These days, if you’re a die hard musician or even just an amateur songwriter, it’s likely that you have your own recording software. Popular titles include FL Studio (formerly Fruity Loops), Nuendo, Pro Tools, and Logic Pro X for Mac users. However, if you’ve heard of the Bandung-based audio tools startup Kuassa, odds are you’re not Indonesian, as most of its users come from overseas.
Kuassa specializes in digital guitar amplification and audio processing. The site, which has been around since 2010, is disruptive (as are its competitors) because it offers affordable computerized versions of otherwise expensive music gear for recording purposes. For example, users can purchase the Vermilion amp simulator for US$39 on Kuassa, whereas real-life amp combo prices can reach higher than US$1,000. On Kuassa, users can purchase and download a variety of virtual amplifiers, effects pedals, equalizers, and plugins that let music junkies mix and produce tracks that are comparable in quality to that of a professional recording studio.
The business model is not new, but it’s interesting to see how different startups go about it. Co-founders Grahadea Kusuf, Adhitya Wibisana, and Arie Ardiansyah are not just the software developers behind the Kuassa. They are also musicians themselves. Kusuf plays in an Indonesian electronic band Homogenic, while Ardiansyah writes songs and plays guitar in a local melodic punk outfit called Disconnected. Wibisana plays bass for the local industrial rock group HelmProyek. He is also one of the guys behind Indonesia’s most famous horror game DreadOut.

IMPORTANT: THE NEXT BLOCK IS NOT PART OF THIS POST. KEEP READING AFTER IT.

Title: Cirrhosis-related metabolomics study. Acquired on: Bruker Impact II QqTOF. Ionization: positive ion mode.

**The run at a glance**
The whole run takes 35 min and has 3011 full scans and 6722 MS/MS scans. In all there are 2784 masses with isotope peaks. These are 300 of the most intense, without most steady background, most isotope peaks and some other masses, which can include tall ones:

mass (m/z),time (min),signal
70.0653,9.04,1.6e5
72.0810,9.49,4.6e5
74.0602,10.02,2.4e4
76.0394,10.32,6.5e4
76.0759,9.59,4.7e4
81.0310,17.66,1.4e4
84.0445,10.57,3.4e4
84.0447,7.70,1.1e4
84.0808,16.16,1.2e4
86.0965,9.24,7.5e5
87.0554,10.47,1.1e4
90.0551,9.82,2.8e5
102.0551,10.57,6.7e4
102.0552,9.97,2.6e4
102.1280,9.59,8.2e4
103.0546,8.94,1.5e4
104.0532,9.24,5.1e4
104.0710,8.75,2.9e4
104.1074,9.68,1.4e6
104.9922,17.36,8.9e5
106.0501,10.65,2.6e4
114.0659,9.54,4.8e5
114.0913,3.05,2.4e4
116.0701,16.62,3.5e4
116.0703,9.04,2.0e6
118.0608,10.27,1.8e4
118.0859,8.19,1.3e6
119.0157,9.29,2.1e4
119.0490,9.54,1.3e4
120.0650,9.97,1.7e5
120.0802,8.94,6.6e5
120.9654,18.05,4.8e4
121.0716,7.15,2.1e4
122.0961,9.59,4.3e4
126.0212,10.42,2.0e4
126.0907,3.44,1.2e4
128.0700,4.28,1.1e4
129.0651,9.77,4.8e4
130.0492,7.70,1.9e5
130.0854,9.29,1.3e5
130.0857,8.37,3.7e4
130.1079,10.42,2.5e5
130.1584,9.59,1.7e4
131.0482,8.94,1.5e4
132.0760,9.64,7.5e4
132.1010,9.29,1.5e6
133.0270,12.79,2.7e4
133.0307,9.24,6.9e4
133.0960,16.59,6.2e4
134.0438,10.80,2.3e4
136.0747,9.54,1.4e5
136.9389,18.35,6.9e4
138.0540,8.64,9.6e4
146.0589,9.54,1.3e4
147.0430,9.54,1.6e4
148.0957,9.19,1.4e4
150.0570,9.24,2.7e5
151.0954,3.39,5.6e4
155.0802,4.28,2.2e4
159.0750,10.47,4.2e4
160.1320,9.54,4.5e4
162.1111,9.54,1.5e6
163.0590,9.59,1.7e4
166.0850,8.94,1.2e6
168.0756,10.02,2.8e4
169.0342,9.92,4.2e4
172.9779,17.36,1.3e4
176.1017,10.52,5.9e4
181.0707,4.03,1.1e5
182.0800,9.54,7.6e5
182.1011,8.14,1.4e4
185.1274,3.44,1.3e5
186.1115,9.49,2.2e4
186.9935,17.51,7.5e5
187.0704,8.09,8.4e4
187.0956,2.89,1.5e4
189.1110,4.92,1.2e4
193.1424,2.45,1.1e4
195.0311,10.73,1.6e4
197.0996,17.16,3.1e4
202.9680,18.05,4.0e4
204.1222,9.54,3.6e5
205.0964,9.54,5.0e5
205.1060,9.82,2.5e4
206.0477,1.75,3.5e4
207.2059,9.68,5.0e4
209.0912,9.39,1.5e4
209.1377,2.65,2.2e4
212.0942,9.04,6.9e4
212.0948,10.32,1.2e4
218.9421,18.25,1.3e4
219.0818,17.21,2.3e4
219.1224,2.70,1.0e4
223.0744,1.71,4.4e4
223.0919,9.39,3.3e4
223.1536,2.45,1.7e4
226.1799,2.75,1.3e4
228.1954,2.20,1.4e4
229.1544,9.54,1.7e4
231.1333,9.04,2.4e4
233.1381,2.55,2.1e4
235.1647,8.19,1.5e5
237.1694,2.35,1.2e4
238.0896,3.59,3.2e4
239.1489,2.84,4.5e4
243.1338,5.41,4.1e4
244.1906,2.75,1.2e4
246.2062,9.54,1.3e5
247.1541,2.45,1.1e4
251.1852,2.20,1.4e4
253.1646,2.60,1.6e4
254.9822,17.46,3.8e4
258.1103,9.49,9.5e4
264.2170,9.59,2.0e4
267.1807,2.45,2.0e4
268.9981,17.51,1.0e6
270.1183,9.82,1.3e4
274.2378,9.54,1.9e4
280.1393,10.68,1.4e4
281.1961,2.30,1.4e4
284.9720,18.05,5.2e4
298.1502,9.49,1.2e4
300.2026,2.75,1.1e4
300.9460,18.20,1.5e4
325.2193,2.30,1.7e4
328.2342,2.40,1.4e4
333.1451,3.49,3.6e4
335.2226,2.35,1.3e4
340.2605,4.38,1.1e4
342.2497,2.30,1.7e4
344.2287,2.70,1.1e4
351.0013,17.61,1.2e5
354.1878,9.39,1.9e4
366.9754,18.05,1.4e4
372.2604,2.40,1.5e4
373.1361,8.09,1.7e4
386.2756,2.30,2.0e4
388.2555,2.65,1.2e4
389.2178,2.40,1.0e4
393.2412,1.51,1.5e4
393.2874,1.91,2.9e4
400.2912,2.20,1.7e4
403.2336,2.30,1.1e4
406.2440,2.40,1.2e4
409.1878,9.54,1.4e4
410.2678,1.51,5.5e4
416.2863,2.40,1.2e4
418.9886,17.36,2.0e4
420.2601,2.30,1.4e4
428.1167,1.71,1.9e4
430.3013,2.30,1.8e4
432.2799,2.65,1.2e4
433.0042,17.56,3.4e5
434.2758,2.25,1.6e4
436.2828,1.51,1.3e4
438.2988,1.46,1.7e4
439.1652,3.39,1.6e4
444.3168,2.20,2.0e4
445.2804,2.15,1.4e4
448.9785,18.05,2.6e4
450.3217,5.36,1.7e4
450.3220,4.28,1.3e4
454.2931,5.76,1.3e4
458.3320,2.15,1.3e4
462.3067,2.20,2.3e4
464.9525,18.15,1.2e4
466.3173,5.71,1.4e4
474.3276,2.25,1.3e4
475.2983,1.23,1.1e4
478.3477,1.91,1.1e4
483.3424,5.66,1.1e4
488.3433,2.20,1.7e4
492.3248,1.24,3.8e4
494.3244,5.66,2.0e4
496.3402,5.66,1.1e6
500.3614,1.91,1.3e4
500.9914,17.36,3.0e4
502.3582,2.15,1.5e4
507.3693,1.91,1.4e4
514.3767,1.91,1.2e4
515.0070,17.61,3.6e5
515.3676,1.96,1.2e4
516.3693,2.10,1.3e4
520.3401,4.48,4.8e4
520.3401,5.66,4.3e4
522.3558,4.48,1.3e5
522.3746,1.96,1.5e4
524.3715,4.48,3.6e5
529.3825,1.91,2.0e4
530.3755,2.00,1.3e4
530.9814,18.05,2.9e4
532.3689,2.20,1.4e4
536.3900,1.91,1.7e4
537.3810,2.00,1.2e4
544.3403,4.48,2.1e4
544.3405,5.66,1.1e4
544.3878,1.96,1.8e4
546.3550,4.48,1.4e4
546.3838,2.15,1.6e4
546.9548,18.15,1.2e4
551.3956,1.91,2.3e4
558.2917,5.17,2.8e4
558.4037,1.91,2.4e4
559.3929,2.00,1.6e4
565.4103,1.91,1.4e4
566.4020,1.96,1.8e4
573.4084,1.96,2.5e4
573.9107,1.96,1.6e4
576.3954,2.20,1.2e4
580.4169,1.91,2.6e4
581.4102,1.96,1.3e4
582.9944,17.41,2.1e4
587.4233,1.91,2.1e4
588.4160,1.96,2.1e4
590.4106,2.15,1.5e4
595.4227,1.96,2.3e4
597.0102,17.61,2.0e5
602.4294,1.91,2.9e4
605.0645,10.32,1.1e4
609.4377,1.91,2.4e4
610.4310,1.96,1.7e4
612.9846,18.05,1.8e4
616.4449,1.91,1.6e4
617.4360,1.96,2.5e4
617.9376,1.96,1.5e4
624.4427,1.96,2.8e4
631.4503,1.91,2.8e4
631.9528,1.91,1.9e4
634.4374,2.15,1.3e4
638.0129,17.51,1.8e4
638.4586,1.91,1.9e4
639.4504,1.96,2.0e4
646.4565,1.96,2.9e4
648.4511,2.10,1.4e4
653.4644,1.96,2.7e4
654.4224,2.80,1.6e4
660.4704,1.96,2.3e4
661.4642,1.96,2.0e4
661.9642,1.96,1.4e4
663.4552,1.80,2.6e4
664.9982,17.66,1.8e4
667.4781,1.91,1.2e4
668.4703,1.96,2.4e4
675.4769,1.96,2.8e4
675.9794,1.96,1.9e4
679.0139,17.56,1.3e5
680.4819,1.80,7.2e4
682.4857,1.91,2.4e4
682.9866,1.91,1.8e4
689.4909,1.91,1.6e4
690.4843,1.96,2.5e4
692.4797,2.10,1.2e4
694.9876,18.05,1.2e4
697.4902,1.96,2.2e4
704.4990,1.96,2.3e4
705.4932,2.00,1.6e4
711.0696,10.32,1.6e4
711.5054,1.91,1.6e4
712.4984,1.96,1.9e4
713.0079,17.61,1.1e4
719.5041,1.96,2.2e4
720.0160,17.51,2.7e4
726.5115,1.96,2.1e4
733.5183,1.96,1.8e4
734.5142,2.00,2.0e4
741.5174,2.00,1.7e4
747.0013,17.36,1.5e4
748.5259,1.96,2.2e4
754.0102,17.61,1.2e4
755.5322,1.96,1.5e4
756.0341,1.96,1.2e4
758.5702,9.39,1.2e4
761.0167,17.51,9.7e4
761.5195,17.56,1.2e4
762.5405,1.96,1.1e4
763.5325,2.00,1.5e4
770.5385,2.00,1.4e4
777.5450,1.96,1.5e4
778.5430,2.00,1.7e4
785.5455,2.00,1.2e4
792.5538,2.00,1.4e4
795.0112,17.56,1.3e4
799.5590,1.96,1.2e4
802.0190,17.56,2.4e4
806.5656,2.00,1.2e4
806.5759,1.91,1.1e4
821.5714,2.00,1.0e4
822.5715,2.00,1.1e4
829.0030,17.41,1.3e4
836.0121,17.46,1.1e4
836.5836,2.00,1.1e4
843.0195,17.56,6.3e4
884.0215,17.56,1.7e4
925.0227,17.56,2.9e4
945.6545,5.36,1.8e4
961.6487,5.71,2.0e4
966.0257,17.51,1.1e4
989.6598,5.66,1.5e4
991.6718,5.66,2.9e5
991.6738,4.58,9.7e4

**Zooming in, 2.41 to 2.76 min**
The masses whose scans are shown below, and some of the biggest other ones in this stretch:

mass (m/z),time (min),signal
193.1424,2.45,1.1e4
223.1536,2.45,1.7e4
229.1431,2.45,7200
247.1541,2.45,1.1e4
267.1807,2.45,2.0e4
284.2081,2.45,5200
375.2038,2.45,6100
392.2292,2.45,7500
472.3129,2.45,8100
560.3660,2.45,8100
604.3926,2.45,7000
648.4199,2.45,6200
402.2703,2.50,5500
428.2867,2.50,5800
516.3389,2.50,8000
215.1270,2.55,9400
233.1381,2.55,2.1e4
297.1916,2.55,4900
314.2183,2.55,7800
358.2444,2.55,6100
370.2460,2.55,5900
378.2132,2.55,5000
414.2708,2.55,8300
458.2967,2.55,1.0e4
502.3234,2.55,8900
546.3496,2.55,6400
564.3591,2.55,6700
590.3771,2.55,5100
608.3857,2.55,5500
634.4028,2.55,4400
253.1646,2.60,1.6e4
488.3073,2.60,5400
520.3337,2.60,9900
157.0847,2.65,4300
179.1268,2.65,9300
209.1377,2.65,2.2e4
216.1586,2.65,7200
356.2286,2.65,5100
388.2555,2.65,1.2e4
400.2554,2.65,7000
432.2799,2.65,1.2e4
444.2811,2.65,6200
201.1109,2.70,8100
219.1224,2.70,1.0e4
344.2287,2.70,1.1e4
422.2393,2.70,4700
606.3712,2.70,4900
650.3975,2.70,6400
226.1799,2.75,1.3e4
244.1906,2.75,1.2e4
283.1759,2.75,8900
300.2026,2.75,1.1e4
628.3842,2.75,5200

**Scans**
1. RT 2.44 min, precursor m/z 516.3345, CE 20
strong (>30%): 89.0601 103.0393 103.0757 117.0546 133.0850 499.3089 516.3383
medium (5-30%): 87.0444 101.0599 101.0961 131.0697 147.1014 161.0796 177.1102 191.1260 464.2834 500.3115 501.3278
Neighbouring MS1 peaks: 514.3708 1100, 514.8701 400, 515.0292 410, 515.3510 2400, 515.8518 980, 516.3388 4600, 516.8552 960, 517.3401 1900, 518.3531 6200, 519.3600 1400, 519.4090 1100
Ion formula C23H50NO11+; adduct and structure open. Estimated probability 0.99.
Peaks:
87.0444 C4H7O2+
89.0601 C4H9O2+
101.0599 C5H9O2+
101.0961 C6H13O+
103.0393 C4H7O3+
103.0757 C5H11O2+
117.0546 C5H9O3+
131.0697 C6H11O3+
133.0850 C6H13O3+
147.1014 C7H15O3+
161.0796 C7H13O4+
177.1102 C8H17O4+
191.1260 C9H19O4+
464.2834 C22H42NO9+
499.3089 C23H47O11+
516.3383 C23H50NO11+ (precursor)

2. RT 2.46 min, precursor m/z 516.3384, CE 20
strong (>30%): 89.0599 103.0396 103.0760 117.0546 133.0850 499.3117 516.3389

From blogging to selling beats
Before the inception of Kuassa, Ardiansyah had a blog where he posted musical freeware from time to time. This caught the attention of Kusuf, who was immediately keen to set up a recording studio in Bandung with Ardiansyah. In April 2010, the pair took notes on what holes really needed to be filled in the modern music market and then launched Kuassa. While the pair claims to have started Kuassa simply as a passion project, today Kusuf says that the site is their primary source of income.
“We know that Kuassa is popular throughout the indie music scene in London, for example,” says Kusuf, CEO. “We believe that we have good taste and abilities, and we’re now confident that we can make great products that music lovers will want.”
Most music software today lets you have a free trial to see if you like it. Most often the trials are limited by the number of days you can use it, or by the number of features available. Kuassa hopes to differentiate itself in this sense. “All of our trials and demos can be used forever,” says Kusuf. However, he admits that recordings in the Kuassa trial software are limited to 40 seconds, which is essentially just trading one restriction for another.
Big in the US and Europe
To date, Kuassa has sold more than 400,000 downloads, according to Kusuf. On average, its software prices range from US$39 to US$69. The team claims that the majority of Kuassa’s users actually come from the US and Europe. “The United States is by far the largest user base of Kuassa, and as much as 38 percent of our other users come from the UK, Germany, Australia, or Japan,” explains Kusuf. With a predominantly overseas clientele, Kusuf admits that marketing is tough for his team, as it is often difficult to get a direct line of contact to users and potential partners in other countries.